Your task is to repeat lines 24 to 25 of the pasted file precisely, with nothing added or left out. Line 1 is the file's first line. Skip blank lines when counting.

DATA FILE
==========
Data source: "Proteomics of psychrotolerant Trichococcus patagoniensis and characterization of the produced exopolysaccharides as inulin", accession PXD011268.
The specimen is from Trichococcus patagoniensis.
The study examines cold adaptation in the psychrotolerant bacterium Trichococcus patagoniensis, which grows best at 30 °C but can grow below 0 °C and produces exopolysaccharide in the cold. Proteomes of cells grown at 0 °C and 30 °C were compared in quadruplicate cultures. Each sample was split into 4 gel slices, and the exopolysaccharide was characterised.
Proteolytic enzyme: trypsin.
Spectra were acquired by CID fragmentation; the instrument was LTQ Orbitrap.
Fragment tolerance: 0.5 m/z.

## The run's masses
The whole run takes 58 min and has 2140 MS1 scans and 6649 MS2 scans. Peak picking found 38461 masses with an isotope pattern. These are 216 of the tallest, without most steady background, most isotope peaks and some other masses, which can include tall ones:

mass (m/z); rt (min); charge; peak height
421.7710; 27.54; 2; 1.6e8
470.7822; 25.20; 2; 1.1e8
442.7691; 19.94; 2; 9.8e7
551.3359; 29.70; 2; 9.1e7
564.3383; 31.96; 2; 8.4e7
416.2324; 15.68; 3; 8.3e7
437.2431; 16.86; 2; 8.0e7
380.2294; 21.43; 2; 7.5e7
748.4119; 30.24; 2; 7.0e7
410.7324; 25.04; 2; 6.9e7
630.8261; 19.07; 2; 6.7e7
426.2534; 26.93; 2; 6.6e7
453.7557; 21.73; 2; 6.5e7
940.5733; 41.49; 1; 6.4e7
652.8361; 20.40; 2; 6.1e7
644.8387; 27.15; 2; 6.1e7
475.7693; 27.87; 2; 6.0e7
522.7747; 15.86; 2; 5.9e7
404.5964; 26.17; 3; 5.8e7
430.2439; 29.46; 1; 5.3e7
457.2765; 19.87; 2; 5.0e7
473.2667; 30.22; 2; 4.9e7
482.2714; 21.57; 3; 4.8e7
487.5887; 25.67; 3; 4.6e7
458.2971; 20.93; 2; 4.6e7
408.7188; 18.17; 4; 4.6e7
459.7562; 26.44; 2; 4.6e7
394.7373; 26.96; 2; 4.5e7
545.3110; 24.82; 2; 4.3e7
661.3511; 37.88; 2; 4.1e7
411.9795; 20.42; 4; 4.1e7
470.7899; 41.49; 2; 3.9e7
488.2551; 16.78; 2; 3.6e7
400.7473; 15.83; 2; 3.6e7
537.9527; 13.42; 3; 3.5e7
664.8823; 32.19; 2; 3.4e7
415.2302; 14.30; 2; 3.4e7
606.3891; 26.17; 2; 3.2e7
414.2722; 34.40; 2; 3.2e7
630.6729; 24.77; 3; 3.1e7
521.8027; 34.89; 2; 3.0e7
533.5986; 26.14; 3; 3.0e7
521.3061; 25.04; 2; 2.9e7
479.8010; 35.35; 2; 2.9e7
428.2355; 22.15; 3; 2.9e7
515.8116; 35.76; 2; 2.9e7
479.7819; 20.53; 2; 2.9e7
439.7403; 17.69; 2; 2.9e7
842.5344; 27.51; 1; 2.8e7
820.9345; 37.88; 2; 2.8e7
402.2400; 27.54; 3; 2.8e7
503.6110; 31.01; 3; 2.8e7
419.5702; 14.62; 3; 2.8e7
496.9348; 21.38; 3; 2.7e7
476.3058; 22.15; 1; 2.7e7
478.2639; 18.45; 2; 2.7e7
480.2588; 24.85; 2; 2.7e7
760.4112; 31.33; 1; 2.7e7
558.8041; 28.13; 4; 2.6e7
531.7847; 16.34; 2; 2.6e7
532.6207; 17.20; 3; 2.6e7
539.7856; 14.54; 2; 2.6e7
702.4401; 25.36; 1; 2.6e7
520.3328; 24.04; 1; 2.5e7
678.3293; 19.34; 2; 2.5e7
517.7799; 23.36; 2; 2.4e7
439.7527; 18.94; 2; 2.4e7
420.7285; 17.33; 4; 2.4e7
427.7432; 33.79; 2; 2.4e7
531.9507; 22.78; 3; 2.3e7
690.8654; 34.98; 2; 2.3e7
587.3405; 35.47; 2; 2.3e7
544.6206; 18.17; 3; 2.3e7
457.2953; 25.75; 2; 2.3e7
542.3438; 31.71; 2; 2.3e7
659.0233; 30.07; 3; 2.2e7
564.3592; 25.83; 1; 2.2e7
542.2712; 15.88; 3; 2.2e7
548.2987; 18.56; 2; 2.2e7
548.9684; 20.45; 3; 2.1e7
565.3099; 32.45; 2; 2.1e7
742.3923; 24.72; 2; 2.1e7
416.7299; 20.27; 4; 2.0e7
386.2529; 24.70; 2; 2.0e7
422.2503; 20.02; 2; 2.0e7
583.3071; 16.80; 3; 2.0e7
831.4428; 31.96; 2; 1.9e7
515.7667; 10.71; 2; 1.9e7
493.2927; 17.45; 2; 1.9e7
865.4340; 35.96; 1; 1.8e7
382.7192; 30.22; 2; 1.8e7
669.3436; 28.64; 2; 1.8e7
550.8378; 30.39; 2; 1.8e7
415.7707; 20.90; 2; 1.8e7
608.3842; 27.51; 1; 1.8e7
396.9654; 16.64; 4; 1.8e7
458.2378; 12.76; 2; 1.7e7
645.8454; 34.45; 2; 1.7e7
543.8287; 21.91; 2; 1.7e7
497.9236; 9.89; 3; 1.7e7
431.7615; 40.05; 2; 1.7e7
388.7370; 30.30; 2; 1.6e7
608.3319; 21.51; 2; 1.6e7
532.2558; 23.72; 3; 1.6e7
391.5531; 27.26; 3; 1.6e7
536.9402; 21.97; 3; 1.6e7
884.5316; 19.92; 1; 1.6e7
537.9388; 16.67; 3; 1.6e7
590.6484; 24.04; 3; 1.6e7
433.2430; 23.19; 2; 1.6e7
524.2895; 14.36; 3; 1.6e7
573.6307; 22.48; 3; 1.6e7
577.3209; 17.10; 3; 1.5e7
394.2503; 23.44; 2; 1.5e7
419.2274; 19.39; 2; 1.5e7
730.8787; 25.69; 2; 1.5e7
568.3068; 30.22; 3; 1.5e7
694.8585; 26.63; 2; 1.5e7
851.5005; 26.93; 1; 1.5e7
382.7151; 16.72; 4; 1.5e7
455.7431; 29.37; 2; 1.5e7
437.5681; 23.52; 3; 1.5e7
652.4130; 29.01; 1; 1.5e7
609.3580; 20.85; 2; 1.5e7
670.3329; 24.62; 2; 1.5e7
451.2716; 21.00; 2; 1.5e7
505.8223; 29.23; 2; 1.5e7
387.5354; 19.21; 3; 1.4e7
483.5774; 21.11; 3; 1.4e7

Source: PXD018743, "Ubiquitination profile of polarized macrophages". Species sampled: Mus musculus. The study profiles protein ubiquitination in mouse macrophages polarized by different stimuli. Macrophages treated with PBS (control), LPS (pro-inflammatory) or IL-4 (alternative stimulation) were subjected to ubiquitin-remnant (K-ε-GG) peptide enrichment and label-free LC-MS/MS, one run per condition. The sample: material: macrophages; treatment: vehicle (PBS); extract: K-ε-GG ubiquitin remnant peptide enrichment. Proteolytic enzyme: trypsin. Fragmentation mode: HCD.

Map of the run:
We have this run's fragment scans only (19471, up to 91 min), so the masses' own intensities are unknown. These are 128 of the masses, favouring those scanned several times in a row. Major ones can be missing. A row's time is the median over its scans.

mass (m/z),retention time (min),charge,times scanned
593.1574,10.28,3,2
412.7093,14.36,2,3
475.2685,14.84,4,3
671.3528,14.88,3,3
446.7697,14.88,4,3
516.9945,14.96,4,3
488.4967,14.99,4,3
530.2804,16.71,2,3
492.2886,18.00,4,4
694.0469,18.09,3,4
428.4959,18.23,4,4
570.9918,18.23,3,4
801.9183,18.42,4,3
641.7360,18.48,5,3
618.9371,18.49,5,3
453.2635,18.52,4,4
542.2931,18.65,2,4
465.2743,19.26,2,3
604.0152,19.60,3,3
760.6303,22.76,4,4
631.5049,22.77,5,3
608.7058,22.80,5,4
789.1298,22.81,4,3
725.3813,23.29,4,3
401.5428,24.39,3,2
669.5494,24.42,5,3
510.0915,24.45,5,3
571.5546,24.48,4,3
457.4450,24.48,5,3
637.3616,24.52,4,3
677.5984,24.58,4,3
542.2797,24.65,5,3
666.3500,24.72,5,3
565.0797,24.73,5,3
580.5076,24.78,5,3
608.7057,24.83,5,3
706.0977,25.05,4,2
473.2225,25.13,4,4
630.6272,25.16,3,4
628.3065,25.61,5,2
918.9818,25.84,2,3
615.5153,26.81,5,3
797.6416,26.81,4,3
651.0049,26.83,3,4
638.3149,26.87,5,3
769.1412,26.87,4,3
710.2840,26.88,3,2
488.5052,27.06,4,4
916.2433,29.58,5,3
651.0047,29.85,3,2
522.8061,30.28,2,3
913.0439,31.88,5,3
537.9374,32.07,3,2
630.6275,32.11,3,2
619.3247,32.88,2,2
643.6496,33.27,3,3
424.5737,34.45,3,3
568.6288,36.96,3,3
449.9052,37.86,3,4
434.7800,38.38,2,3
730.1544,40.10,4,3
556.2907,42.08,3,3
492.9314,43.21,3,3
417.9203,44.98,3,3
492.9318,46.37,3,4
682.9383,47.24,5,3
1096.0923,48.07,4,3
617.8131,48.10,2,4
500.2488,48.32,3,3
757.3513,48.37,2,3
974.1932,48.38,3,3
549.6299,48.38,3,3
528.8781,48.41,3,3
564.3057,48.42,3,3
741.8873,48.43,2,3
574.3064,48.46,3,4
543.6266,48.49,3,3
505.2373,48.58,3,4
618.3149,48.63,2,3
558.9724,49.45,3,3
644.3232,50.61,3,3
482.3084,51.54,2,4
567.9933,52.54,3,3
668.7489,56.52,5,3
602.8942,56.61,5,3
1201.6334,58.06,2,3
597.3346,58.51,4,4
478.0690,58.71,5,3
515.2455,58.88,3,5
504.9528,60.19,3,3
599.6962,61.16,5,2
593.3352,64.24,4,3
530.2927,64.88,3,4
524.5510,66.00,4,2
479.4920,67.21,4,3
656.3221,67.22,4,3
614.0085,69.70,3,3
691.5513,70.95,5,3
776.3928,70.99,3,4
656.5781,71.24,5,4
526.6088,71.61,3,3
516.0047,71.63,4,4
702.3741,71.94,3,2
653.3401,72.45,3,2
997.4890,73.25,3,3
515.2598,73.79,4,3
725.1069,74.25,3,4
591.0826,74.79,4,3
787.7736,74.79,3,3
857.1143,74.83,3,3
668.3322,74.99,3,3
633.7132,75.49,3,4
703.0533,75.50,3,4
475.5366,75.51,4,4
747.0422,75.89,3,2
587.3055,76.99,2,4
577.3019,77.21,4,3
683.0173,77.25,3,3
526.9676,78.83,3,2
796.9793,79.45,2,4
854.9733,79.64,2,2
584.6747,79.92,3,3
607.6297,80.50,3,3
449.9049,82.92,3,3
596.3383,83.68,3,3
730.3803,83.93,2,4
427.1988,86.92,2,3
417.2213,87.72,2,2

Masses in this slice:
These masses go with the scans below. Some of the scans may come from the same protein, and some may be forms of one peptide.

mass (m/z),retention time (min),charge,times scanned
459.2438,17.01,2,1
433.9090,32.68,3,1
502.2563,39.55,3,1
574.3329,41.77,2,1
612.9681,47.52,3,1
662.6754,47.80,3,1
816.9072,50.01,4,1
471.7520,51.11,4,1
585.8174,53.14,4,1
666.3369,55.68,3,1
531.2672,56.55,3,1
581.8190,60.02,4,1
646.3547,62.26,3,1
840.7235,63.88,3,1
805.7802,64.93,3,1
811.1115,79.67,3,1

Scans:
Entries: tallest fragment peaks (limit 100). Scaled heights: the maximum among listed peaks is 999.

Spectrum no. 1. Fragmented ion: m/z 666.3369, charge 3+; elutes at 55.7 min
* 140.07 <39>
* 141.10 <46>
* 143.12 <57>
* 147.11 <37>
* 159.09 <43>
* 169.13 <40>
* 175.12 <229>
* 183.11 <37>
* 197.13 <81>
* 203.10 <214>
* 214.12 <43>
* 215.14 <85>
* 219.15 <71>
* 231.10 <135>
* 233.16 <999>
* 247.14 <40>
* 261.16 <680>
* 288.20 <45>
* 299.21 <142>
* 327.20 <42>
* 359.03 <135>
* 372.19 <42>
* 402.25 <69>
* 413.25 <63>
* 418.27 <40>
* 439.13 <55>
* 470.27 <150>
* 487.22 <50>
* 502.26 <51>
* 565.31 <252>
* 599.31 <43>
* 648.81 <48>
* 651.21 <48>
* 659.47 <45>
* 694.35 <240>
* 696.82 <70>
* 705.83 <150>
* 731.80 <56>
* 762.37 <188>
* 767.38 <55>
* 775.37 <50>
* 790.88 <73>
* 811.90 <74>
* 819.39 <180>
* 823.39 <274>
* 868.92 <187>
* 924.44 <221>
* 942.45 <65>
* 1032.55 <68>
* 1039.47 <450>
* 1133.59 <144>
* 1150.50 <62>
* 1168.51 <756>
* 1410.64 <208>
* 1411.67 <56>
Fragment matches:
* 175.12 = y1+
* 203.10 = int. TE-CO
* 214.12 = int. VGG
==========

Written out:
652.8361; 20.40; 2; 6.1e7
644.8387; 27.15; 2; 6.1e7